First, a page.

A good game walk guide will also educate you on native plant species, understanding animal behaviour and movements, and how to identify wildlife by their footprints and droppings.
What sort of animal do you think left this behind? (My foot is in the photo for scale, since I didn’t have a banana handy).
On our walk, we stumbled upon a buffalo skull. Even in this state, the size of those horns are formidable. For large bulls, the distance between the ends of the horns can reach upwards of one metre. African buffaloes are often referred to as “the Black Death” or “the Widowmaker” – they kill around 200 people a year. Sometimes, they will toss their hapless victim back and forth amongst themselves with their horns, goring them to death.
These tall structures are termite mounds! They can take 4-5 years to build, and can reach a height of 17 feet or more. Millions of termites work together to move the earth into these terrible towers of termite terror:
A side note about game walks – in the interest of safety, often your guide will be armed in case of an unanticipated animal attack. This shouldn’t make you nervous, as it’s just a precaution. But you just never know what might await you out on the savanna!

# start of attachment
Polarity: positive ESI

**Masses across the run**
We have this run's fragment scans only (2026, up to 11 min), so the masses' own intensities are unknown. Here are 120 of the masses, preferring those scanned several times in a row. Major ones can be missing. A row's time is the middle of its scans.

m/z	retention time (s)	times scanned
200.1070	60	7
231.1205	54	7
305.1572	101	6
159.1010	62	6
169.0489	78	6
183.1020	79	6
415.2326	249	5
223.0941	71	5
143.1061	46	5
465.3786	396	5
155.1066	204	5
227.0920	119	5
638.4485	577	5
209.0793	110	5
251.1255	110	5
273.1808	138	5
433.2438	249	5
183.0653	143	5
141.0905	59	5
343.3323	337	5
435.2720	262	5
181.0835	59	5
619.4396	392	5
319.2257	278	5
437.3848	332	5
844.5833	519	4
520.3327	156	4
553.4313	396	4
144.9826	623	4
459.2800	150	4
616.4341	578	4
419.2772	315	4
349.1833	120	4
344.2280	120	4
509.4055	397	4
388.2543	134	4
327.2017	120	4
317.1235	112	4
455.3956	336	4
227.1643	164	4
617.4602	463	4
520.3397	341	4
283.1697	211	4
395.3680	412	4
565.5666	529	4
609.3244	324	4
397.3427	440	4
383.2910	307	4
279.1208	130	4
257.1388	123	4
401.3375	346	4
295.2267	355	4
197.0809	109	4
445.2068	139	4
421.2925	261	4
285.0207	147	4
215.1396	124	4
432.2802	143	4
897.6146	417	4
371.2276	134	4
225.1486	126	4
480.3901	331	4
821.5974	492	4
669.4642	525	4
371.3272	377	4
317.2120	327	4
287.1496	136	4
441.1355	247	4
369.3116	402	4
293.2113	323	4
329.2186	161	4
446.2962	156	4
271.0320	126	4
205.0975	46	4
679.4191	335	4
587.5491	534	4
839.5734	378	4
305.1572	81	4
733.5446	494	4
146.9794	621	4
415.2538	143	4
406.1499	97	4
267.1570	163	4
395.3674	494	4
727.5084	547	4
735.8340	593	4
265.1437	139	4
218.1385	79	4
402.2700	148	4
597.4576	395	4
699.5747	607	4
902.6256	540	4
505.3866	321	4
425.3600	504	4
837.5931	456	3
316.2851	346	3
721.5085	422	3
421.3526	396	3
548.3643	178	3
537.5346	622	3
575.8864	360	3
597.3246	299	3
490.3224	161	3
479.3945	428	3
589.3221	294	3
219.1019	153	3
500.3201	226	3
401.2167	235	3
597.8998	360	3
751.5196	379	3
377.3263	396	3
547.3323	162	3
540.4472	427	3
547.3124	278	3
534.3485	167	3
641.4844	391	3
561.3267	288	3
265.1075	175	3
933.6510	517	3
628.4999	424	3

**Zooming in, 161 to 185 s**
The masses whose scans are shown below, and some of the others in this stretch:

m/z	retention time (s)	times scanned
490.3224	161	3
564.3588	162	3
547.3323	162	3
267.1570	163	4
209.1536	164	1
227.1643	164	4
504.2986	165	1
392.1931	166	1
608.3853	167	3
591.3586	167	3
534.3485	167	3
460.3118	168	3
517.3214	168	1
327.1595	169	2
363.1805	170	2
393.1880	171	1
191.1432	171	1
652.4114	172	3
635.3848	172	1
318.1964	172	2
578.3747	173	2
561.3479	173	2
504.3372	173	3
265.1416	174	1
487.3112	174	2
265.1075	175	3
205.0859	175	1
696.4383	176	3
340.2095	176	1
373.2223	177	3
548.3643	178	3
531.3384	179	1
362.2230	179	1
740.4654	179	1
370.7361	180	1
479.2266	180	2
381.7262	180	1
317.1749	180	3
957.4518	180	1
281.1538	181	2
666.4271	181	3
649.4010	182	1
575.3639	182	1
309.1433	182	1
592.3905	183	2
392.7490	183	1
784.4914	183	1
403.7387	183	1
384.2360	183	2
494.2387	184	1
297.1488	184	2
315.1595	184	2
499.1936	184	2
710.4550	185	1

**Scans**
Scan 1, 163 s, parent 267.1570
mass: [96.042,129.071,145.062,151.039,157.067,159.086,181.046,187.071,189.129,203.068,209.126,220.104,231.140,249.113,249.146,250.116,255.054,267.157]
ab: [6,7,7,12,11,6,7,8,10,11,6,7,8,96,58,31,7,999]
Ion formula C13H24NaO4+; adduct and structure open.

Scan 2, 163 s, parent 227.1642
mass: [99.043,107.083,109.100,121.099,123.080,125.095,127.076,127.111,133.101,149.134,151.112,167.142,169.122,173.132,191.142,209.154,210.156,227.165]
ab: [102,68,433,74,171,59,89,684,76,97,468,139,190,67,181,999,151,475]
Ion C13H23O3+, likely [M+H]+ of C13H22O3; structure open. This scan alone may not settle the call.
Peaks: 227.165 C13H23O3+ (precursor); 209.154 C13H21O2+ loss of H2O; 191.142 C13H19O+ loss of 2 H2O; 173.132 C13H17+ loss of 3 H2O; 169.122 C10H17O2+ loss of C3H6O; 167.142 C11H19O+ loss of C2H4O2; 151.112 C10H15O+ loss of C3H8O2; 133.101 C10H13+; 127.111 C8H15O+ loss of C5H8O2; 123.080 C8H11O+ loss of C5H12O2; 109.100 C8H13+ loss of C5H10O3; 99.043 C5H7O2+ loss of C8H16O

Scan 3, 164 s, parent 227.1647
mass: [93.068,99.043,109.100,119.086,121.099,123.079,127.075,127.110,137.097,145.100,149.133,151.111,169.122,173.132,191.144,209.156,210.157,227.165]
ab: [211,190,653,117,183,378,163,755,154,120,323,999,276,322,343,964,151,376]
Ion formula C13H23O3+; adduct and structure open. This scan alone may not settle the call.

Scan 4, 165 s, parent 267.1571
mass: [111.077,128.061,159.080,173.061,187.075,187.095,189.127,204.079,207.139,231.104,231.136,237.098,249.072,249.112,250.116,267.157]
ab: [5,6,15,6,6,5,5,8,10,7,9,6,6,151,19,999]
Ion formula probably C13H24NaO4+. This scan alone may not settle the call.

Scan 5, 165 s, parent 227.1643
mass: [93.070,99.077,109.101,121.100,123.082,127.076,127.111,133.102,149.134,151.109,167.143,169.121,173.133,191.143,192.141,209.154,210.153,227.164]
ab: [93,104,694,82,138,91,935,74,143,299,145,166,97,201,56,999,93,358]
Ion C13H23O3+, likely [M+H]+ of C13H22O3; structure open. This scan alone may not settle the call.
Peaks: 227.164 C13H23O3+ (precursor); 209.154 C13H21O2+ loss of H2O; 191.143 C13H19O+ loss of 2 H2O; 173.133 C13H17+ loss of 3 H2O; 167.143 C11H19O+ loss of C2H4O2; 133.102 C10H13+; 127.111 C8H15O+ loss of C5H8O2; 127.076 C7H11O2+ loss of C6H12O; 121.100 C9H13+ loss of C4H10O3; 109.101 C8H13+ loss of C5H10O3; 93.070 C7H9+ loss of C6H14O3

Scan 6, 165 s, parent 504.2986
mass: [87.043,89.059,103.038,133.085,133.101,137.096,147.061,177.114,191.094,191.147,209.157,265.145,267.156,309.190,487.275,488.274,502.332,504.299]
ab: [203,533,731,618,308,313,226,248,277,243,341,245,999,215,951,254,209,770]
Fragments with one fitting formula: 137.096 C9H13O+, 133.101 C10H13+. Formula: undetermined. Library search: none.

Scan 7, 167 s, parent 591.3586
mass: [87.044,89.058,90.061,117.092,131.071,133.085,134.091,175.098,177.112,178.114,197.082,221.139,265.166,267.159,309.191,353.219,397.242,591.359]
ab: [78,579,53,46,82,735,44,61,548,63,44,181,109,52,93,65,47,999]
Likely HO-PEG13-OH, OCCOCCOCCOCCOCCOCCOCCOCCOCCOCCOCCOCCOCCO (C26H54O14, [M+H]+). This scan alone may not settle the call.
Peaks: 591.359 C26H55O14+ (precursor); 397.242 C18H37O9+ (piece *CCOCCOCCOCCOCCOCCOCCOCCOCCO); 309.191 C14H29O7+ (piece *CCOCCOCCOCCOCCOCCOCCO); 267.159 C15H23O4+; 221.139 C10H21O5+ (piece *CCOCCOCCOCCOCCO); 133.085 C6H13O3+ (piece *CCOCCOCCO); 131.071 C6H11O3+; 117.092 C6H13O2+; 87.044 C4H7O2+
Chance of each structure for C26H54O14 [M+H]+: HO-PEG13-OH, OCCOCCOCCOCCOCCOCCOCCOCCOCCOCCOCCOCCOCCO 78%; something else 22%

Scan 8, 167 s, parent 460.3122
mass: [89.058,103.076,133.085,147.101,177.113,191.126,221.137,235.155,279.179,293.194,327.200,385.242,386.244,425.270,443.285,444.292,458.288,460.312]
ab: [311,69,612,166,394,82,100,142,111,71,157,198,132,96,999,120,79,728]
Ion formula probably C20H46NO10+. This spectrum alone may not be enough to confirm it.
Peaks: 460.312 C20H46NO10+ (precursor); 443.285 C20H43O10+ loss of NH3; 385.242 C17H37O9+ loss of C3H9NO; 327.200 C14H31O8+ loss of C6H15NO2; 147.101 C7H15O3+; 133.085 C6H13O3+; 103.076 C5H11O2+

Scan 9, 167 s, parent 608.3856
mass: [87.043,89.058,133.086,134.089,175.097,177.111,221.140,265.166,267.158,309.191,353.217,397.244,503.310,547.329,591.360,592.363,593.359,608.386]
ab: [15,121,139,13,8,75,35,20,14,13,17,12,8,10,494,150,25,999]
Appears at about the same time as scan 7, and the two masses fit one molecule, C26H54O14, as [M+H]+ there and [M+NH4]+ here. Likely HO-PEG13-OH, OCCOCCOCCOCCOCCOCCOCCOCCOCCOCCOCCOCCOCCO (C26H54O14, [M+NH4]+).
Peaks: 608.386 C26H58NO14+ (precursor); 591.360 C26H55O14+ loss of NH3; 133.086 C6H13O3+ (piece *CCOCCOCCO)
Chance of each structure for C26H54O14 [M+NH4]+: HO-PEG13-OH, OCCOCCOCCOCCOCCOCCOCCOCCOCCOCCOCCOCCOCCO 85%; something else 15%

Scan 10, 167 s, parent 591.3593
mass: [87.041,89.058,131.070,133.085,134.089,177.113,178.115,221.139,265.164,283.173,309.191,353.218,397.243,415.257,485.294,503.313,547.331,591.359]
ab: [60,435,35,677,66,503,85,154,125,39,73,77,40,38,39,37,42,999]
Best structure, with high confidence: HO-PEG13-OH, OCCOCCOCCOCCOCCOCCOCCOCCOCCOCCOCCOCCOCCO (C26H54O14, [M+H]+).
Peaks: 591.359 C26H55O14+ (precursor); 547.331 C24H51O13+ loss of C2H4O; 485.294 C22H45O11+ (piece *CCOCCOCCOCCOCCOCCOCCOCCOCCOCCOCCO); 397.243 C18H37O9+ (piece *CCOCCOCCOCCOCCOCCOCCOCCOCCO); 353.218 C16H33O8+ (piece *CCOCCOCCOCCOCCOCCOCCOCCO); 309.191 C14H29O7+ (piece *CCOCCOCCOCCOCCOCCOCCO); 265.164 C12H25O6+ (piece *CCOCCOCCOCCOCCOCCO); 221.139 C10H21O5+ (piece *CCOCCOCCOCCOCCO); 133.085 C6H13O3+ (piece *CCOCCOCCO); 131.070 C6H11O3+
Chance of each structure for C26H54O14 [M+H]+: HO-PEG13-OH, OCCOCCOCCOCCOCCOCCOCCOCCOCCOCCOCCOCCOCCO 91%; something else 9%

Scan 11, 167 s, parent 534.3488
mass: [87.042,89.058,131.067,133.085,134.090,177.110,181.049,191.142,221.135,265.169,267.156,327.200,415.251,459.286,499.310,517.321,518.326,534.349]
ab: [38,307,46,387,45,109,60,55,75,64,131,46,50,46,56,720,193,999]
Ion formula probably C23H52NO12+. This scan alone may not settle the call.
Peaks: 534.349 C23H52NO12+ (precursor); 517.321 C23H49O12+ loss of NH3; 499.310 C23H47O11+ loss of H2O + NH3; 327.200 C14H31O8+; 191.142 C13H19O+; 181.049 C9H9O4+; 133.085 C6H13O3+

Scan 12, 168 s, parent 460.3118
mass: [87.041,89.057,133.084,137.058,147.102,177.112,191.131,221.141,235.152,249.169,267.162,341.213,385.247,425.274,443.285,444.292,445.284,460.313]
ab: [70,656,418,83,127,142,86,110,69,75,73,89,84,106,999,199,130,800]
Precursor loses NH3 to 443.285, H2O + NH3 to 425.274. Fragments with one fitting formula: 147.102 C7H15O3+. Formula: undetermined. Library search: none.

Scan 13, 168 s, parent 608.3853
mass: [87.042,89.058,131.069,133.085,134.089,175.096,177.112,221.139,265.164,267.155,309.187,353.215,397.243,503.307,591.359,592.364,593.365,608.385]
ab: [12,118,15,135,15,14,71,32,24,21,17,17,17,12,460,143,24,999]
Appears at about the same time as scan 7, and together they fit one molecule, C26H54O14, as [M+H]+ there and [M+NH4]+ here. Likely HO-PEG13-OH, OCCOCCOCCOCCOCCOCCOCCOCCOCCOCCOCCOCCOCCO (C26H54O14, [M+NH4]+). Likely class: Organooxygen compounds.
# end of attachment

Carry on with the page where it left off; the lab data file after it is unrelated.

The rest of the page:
If you love nature, wildlife, and getting away from the city crowds, camping in Botswana is a must. Even if the thought of sleeping on the ground gives you the willies, or if you prefer luxury “glamping” over roughing it, this is something you have to try at least once!
We tend to travel “on the cheap” as it were, so we don’t mind tenting it every once in a while. Camping in Africa is a lot different than camping in Canada though. Many campgrounds have swimming pools and dining facilities, even spas! Several campgrounds also have bars to hang out in at night.
The other difference you’ll experience by camping in Africa, of course, is the wildlife. More than once I awoke to the sounds of wild elephants trumpeting in the distance. It’s actually a little unnerving, especially when the only protection you have are thin canvas walls!
You also have to be mindful when you do your laundry outside. Our tour guide told us to always shake out our clothes and inspect them thoroughly before putting our laundry away. One day, we discovered exactly why. One of the ladies, who had draped her wet clothes on a tree trunk to dry, discovered a small scorpion had crawled onto her underwear!